Submission + - Ted Dabney, reveals more about Atari Early Days (

An anonymous reader writes: Nolan Bushnell partner and Atari Co-Founder, Ted Dabney reveals more about the early days of the console and arcade industry. It is interesting to note that much of the story of the creation of Atari and the first commercial arcade game, Computer Space, as told over the years by Nolan Bushnell, is untrue. Ted does his best to set the record straight in this lengthy 2-hour interview.

Submission + - Has Tech Overload Created Computer-Apathetic Kids? (

WesternActor writes: Over at ExtremeTech, Managing Editor Matthew Murray posts a lengthy rumination about kids and computers, and wonders whether the explosion of computers has made kids less interested in technology overall. He reminisces about growing up playing games like Rocky's Boots and creating RAM disks and writing book reports in BASIC, and suggests that it may cause problems down the line that today's kids don't have to understand more about how computers work in order to use them. Do you agree with that, or have you noticed it about the kids in your life? If so, what are you doing to combat the problem--or is it already too late?

Submission + - Software Pirates of the Caribbean

Yonatanz writes: It seems that the government of Trinidad and Tobago's website sells pirated copies of software from big companies like Adobe and Microsoft, as well as small companies like that of the blogger who found out about it.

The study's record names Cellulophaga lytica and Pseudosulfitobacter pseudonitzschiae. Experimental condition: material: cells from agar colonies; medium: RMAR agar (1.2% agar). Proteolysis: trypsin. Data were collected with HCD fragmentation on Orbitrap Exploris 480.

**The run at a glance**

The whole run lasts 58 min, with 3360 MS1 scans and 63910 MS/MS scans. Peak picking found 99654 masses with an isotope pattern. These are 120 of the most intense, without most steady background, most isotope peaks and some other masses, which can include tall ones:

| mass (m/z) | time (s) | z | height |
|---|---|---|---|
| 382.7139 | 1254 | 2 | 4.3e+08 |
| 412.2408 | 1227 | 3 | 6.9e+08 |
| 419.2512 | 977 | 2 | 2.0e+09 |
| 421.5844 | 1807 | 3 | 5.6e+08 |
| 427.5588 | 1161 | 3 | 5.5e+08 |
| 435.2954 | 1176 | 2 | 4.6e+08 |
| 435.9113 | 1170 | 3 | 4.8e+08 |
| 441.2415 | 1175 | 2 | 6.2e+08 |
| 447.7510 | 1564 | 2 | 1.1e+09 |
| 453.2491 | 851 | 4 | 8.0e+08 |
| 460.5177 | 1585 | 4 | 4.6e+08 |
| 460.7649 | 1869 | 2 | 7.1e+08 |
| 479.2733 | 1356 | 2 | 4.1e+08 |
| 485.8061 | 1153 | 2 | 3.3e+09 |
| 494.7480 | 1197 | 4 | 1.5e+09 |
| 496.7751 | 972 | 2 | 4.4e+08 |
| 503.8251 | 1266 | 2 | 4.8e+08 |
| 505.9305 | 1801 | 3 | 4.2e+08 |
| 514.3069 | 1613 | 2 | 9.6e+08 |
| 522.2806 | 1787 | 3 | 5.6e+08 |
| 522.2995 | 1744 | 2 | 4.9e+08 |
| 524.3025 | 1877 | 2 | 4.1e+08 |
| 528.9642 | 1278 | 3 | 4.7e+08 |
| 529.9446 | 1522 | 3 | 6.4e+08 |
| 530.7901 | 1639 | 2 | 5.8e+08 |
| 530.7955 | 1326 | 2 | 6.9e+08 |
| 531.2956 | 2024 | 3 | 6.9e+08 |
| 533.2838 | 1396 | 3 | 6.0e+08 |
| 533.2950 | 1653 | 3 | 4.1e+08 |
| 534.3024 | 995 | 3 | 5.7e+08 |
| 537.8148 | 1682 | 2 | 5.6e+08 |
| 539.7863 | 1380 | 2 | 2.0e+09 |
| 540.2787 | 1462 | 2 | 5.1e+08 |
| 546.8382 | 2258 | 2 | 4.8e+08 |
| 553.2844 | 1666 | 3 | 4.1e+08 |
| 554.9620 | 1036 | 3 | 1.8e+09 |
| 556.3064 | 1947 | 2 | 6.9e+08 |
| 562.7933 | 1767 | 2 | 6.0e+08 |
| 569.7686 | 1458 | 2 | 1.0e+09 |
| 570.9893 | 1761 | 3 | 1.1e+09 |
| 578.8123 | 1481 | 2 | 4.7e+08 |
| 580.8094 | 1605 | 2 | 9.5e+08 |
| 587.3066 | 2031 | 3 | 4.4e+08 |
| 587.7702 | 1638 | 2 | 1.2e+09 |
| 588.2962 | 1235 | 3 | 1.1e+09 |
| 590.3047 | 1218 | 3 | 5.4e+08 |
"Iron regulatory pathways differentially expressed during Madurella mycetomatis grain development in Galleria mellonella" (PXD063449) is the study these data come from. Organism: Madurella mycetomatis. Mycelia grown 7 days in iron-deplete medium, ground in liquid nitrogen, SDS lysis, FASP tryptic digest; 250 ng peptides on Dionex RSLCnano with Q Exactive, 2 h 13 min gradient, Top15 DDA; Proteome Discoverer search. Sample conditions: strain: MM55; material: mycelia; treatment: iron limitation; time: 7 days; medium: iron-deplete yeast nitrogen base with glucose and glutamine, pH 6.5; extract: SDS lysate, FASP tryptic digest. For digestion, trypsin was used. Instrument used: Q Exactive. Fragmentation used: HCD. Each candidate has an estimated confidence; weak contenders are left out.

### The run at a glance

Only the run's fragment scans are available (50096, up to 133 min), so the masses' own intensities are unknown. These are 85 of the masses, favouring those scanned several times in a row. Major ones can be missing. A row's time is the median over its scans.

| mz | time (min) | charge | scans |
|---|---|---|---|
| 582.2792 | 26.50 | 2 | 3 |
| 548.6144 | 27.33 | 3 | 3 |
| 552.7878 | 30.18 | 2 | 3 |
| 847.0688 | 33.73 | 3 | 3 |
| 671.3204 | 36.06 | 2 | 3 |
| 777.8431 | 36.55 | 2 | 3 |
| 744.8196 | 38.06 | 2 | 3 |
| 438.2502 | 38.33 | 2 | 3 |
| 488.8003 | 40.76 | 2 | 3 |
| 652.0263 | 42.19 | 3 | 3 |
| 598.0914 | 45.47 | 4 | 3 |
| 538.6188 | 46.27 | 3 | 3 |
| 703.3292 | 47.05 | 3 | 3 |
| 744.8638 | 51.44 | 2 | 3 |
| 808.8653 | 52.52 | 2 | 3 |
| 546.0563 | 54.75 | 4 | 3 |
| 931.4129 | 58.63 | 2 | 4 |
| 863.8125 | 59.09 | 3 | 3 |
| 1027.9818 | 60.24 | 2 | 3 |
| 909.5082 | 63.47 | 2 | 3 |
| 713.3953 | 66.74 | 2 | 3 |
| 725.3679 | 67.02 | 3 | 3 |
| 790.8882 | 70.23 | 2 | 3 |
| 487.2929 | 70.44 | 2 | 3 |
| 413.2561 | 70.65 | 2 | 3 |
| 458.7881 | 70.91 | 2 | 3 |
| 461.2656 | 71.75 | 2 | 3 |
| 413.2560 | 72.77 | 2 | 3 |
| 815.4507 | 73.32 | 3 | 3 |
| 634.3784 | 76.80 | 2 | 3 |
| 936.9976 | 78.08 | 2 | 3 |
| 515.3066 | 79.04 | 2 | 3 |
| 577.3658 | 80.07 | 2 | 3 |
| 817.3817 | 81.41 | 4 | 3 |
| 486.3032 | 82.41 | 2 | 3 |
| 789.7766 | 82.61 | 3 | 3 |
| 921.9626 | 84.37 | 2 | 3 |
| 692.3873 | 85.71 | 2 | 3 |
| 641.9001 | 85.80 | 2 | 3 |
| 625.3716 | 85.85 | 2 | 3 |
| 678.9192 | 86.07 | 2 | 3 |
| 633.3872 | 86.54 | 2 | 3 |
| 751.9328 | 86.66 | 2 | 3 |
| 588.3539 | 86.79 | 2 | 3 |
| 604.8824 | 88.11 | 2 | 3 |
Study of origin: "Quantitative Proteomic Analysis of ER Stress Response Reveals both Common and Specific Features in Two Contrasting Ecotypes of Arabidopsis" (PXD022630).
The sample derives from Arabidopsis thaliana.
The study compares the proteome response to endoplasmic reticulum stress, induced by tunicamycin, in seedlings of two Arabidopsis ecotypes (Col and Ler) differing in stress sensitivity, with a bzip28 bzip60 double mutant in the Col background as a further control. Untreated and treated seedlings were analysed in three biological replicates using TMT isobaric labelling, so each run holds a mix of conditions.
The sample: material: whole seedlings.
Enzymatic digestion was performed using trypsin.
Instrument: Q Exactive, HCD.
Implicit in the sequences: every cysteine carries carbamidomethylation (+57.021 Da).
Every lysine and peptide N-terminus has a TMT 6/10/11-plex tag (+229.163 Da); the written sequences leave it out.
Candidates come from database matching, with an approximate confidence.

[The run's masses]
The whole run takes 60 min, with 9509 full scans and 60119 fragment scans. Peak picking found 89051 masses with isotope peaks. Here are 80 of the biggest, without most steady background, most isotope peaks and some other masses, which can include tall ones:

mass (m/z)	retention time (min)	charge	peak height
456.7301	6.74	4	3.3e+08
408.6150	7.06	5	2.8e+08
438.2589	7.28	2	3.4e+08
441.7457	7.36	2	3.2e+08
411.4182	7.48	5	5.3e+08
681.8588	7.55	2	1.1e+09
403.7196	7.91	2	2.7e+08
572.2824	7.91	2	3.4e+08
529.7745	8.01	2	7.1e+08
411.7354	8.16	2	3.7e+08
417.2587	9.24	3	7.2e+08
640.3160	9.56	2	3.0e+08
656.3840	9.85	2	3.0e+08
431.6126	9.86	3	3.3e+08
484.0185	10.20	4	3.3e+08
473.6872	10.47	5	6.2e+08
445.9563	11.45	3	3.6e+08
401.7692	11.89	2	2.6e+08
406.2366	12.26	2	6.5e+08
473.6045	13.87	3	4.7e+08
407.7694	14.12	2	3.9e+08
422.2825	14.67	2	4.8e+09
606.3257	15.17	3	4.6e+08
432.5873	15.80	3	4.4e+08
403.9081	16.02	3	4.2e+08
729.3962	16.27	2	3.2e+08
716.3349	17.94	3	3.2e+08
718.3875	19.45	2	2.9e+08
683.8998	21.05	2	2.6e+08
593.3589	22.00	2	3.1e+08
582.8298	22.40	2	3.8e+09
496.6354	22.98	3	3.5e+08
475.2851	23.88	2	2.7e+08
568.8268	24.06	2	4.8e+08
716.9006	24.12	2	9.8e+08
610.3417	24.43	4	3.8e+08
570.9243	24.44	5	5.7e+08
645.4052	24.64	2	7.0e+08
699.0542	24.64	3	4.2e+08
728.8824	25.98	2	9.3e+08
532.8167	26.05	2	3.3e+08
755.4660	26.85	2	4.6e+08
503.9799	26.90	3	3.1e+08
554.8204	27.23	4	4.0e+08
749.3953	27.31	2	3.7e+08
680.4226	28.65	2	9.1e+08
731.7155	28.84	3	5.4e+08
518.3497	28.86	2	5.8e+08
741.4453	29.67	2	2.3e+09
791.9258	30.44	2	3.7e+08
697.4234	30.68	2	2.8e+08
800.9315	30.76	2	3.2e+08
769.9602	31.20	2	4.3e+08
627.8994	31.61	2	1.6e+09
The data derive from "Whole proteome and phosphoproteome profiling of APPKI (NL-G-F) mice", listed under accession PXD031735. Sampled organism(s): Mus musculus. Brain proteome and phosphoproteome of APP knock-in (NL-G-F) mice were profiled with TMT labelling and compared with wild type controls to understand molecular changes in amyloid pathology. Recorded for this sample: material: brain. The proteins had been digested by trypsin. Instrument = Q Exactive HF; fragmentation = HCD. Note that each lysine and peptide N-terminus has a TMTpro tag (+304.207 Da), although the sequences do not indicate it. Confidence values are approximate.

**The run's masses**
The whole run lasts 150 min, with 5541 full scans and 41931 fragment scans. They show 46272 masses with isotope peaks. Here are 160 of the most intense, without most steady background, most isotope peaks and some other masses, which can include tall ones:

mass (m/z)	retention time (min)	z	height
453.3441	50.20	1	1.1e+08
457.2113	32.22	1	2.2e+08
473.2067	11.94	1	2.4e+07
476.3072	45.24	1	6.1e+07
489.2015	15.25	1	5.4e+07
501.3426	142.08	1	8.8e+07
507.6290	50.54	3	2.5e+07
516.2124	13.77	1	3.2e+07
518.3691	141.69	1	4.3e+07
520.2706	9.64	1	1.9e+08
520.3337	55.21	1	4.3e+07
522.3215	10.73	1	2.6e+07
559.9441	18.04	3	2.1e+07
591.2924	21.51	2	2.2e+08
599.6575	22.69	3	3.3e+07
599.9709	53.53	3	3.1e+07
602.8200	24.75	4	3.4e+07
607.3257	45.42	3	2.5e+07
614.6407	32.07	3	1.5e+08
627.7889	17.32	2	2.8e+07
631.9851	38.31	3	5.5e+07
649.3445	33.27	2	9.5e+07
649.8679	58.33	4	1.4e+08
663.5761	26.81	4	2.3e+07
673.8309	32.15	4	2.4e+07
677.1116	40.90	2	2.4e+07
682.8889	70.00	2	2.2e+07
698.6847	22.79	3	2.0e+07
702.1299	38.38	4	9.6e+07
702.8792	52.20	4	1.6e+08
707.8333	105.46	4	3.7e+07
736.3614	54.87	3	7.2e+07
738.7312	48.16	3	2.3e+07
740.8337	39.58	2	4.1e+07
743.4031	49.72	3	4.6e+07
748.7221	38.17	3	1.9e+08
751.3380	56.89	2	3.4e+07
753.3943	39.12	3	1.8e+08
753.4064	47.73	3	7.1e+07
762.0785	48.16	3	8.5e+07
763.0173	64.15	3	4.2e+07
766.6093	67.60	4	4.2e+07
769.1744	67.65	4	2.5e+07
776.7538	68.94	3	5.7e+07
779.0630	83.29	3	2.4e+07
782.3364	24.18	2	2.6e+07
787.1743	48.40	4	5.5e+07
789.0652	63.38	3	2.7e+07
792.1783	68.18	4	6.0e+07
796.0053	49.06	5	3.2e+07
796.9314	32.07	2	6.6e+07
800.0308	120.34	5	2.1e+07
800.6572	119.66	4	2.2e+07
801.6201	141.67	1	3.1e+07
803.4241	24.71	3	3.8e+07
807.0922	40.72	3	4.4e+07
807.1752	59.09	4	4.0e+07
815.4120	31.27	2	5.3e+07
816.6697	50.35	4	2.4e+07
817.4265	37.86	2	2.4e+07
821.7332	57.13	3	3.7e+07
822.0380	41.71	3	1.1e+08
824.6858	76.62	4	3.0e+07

The host name of the website ( belongs to the government's Ministry of Foreign Affairs so the evidence points that way.
So what is going on? Is software piracy now being sanctioned by governments?

Comment Re:Another reason not to fly via Heathrow (Score -1, Troll) 821

By the way, [] is why we don't profile for one race / religion.

Why not ?

With the exception of one Cuban (I'm guessing not Muslim), one Filipino (50:50), and one who gave himself up in Israel (not Muslim unless also batshit crazy), EVERY other notable hijack in the 2000's HAS been by people of the Islamic faith who demanded safe passage to a Muslim country.

That's 13 on 16 mate, over 81% ... (14 on 16, over 87% if you add the Filipino). How much more convincing an argument do you need ?

Every other religion condemns the acts of it's militant elements and would probably never do anything similar. Islam is at it's core a religion founded on militant behaviour, and it's adherents are called upon to respect Fatwahs. With that mentality, isn't it better to be safe than sorry ... any Muslim could *potentially* be a suicide bomber, even though the vast majority of them aren't.

Imagine Russian Roulette with every chamber loaded, except most of them are loaded with blanks. Would you pull the trigger ?

Submission + - SPAM: The problems of the "shareholder value" ideology